Wednesday, March 13, 2024

Small: Child protections merit lawmakers’ support

Child protections merit lawmakers’ support
By Jonathan Small

Amid the typical debate over budget priorities and policy issues this year, Oklahoma lawmakers are also considering bills to better prevent child exposure to pornography. Those bills deserve legislators’ support.

State Sen. Jerry Alvord, R-Ardmore, and state Rep. Toni Hasenbeck, R-Elgin, have filed legislation to give home-Internet access subscribers and cellular-data-plan subscribers the ability to block access to porn sites.

The legislation requires any entity that publishes or distributes pornography from a website to “provide Internet service subscribers and cellular service subscribers the opportunity, before any individual using such services may access the material, to request that access to the material by subscription service be denied.”

Any porn business that fails to do so could be sued and held liable for actual damages as well as potential punitive damages, including through class-action lawsuits. Companies that used “reasonable age verification methods” before granting access would be protected from legal liability.

Put simply, parents could opt-out of allowing minors to access pornographic websites through a home network and companies would be strongly incentivized to require age verification before granting access.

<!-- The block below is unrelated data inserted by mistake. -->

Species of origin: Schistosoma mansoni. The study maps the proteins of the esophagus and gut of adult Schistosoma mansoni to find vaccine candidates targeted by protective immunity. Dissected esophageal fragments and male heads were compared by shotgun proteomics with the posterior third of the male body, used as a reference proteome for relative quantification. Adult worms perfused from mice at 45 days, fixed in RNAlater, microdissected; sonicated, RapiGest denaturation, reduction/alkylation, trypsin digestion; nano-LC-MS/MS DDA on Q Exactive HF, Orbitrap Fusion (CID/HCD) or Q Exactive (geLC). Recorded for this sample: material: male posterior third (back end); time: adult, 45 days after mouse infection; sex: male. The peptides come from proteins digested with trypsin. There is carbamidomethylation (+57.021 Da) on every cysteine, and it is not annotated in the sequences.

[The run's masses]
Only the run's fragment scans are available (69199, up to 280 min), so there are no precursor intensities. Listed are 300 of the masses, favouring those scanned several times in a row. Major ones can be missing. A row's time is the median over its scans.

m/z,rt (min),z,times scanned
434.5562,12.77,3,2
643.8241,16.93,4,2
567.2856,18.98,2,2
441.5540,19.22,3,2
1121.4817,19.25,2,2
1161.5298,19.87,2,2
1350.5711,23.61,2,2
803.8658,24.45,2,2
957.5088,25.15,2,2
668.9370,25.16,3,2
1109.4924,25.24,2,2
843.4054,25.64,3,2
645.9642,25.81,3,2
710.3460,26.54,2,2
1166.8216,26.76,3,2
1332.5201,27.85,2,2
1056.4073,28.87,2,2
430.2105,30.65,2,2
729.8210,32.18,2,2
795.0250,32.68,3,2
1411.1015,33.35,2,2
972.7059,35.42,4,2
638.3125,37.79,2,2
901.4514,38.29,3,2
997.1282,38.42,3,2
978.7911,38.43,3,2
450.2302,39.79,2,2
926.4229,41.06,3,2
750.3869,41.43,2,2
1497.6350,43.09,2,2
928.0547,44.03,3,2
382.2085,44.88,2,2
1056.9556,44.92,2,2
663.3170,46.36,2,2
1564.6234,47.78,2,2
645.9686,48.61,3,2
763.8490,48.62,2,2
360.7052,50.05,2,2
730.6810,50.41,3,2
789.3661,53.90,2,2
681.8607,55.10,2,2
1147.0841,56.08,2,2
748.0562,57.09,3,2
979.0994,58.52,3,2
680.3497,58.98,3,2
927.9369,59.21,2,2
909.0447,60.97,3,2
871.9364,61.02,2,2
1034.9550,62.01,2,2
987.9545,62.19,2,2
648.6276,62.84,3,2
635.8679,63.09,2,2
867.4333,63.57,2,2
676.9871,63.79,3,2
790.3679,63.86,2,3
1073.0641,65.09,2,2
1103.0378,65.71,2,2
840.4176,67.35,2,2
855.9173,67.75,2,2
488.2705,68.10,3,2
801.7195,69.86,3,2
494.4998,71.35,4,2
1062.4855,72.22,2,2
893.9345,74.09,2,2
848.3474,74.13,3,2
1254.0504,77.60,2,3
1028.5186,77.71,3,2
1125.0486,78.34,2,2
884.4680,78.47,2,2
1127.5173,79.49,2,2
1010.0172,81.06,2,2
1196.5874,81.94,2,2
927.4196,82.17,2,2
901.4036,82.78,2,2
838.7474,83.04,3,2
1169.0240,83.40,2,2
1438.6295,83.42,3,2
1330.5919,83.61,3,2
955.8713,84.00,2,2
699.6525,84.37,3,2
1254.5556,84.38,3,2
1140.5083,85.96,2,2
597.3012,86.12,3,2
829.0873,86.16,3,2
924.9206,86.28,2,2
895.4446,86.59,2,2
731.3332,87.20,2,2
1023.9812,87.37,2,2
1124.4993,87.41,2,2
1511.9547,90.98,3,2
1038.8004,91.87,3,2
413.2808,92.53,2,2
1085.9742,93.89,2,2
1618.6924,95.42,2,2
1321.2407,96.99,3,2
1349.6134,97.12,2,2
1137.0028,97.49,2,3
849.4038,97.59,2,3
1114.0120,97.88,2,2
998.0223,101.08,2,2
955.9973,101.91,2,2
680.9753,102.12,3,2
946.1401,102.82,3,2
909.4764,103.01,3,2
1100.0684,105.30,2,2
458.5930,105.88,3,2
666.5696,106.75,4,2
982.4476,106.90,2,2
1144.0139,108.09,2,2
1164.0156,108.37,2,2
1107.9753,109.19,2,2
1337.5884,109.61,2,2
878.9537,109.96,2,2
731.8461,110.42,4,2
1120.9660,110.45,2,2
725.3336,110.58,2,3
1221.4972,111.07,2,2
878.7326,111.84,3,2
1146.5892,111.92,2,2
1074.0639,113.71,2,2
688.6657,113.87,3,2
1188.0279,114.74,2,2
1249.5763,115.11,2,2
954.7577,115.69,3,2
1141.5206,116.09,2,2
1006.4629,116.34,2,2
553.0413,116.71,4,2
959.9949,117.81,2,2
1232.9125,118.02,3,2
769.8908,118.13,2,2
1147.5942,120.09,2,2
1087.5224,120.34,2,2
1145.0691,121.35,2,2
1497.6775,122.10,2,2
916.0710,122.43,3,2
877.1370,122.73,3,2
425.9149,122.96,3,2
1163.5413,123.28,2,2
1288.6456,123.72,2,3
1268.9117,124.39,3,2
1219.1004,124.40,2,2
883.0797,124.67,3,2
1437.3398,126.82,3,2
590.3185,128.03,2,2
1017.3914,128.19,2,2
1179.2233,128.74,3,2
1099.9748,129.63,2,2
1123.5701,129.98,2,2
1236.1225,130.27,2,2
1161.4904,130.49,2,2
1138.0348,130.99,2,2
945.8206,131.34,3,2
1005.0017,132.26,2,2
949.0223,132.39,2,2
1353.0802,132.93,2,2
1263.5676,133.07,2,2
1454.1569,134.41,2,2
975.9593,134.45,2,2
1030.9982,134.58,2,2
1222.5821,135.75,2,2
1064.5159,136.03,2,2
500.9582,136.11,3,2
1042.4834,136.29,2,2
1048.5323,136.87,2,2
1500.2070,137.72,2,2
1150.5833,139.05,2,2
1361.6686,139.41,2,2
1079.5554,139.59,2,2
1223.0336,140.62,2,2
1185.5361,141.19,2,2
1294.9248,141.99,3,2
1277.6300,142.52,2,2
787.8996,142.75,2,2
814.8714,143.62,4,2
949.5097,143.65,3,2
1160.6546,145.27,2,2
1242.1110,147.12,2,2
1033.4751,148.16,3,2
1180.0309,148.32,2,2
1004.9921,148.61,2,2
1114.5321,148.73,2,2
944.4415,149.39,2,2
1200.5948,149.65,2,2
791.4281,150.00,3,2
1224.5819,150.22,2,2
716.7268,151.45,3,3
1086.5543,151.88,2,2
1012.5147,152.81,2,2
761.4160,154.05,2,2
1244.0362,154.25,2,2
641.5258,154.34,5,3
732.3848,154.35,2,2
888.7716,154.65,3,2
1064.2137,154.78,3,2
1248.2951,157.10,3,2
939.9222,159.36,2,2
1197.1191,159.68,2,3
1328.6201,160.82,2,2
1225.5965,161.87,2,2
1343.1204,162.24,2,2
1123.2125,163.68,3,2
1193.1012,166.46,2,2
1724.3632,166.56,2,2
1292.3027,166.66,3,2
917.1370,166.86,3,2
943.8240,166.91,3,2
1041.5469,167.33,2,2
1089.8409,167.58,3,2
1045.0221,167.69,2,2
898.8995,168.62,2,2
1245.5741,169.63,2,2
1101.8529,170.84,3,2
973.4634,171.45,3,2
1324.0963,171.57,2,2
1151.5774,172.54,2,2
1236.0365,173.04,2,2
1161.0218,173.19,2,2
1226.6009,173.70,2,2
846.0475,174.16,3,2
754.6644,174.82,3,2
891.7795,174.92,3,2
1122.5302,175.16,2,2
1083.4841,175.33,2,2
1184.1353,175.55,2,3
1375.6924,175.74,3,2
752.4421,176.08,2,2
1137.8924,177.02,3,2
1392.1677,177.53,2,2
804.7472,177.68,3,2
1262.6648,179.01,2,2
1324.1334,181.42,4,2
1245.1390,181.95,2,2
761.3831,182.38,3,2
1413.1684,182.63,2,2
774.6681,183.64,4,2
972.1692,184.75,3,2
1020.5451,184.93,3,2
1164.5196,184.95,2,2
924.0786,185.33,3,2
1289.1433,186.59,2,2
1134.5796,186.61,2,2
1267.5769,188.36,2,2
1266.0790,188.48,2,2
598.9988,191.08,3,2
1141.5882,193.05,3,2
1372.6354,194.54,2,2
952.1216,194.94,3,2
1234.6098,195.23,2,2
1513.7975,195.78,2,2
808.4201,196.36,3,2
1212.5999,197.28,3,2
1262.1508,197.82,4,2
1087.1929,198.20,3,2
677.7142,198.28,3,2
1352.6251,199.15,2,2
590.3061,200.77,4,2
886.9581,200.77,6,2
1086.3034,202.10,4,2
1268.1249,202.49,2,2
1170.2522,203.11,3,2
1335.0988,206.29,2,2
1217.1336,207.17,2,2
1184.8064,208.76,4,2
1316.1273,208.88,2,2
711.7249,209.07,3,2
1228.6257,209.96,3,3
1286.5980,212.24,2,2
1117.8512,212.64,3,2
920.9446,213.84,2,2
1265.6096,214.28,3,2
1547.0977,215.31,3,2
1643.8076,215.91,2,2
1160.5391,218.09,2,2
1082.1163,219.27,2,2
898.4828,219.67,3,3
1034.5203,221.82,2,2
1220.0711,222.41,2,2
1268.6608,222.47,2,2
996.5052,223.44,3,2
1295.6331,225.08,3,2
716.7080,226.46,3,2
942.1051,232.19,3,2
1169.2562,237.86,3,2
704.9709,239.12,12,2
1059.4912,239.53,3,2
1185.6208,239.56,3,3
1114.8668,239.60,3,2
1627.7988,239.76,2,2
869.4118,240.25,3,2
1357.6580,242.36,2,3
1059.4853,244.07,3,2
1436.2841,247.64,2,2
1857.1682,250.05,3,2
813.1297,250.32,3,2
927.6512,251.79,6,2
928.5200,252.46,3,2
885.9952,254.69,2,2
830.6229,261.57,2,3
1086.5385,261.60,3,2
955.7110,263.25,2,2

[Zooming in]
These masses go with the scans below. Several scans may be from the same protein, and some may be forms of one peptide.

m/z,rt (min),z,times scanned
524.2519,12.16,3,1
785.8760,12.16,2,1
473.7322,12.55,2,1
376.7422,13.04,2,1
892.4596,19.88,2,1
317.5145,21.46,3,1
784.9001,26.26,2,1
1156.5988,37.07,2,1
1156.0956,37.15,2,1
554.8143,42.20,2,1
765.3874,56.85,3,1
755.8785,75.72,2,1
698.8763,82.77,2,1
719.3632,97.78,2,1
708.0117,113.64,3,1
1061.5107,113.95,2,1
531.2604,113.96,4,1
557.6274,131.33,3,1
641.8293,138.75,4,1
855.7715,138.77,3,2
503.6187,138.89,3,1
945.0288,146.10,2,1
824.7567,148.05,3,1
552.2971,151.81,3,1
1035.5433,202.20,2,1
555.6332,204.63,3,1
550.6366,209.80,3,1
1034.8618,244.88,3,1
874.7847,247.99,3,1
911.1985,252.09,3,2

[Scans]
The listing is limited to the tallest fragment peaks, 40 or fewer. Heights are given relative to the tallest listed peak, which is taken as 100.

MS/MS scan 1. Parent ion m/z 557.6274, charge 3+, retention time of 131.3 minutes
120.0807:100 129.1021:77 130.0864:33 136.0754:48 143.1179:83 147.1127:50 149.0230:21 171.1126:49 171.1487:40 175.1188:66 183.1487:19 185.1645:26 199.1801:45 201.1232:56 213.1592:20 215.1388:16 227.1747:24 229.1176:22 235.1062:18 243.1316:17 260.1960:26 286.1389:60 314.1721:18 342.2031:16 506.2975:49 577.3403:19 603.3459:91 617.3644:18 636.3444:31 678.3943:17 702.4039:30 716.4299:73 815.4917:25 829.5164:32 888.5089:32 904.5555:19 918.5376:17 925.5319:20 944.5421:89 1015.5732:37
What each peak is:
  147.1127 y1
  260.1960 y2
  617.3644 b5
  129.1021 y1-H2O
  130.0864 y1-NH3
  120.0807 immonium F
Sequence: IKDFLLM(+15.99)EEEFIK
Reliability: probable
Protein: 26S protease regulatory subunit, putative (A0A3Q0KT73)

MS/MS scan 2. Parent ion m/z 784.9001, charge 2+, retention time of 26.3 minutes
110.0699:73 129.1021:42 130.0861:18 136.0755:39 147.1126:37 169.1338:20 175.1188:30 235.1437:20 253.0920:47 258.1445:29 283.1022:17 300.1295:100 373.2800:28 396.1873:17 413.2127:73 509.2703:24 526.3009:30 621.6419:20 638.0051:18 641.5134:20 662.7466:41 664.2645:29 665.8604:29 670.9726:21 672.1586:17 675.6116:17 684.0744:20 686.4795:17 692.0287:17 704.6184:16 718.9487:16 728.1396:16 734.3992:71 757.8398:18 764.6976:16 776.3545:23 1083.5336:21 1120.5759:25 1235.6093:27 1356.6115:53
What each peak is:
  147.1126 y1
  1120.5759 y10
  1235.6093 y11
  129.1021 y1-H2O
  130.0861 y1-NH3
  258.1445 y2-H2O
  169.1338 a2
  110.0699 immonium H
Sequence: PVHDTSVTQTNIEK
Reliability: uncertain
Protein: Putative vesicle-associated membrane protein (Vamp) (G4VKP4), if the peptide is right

That’s an approach that has succeeded when dealing with other products harmful to children. Similar technology is already used for online gambling sites, online tobacco sales, and online alcohol sales.

For many Oklahomans, the main appeal of the bill is moral. Children simply should not be exposed to pornography.

But there are reasons to support the bill beyond the clear-cut moral case.

The National Coalition to Prevent Child Sexual Abuse and Exploitation warns, “Adolescents are normalizing sexual abuse done to them because of pornographic exposure.” The coalition warns that girls “are especially prone” to that problem.

As a state, we do all we can to protect children. Allowing pornography to convince a child that their abuse is “normal” (and therefore undeserving of reporting to authorities) runs counter to that.

Youth porn exposure also has ripple effects that impact other policy areas.

In the March 9, 2023, edition of the Journal of Psychosexual Health, researchers noted that pornography is consumed more frequently by “adolescents with lower academic success than by those with greater achievement” and that pornography use “and aggressive behavior in the classroom was found to be significantly correlated.”

Given the taxpayer resources devoted to education, it makes sense to adopt policies that allow students to get the most benefit from our education spending. Given that Oklahoma already struggles with poor academic outcomes, it makes no sense to allow porn exposure to further drag down some students. And since porn exposure is linked to disruptive behaviors that negatively impact other students, the problems caused by porn are not isolated to youth who access it.

Similar laws have been enacted in Texas, North Carolina, Louisiana and Mississippi. This year, Oklahoma should join that list.

Jonathan Small serves as president of the Oklahoma Council of Public Affairs.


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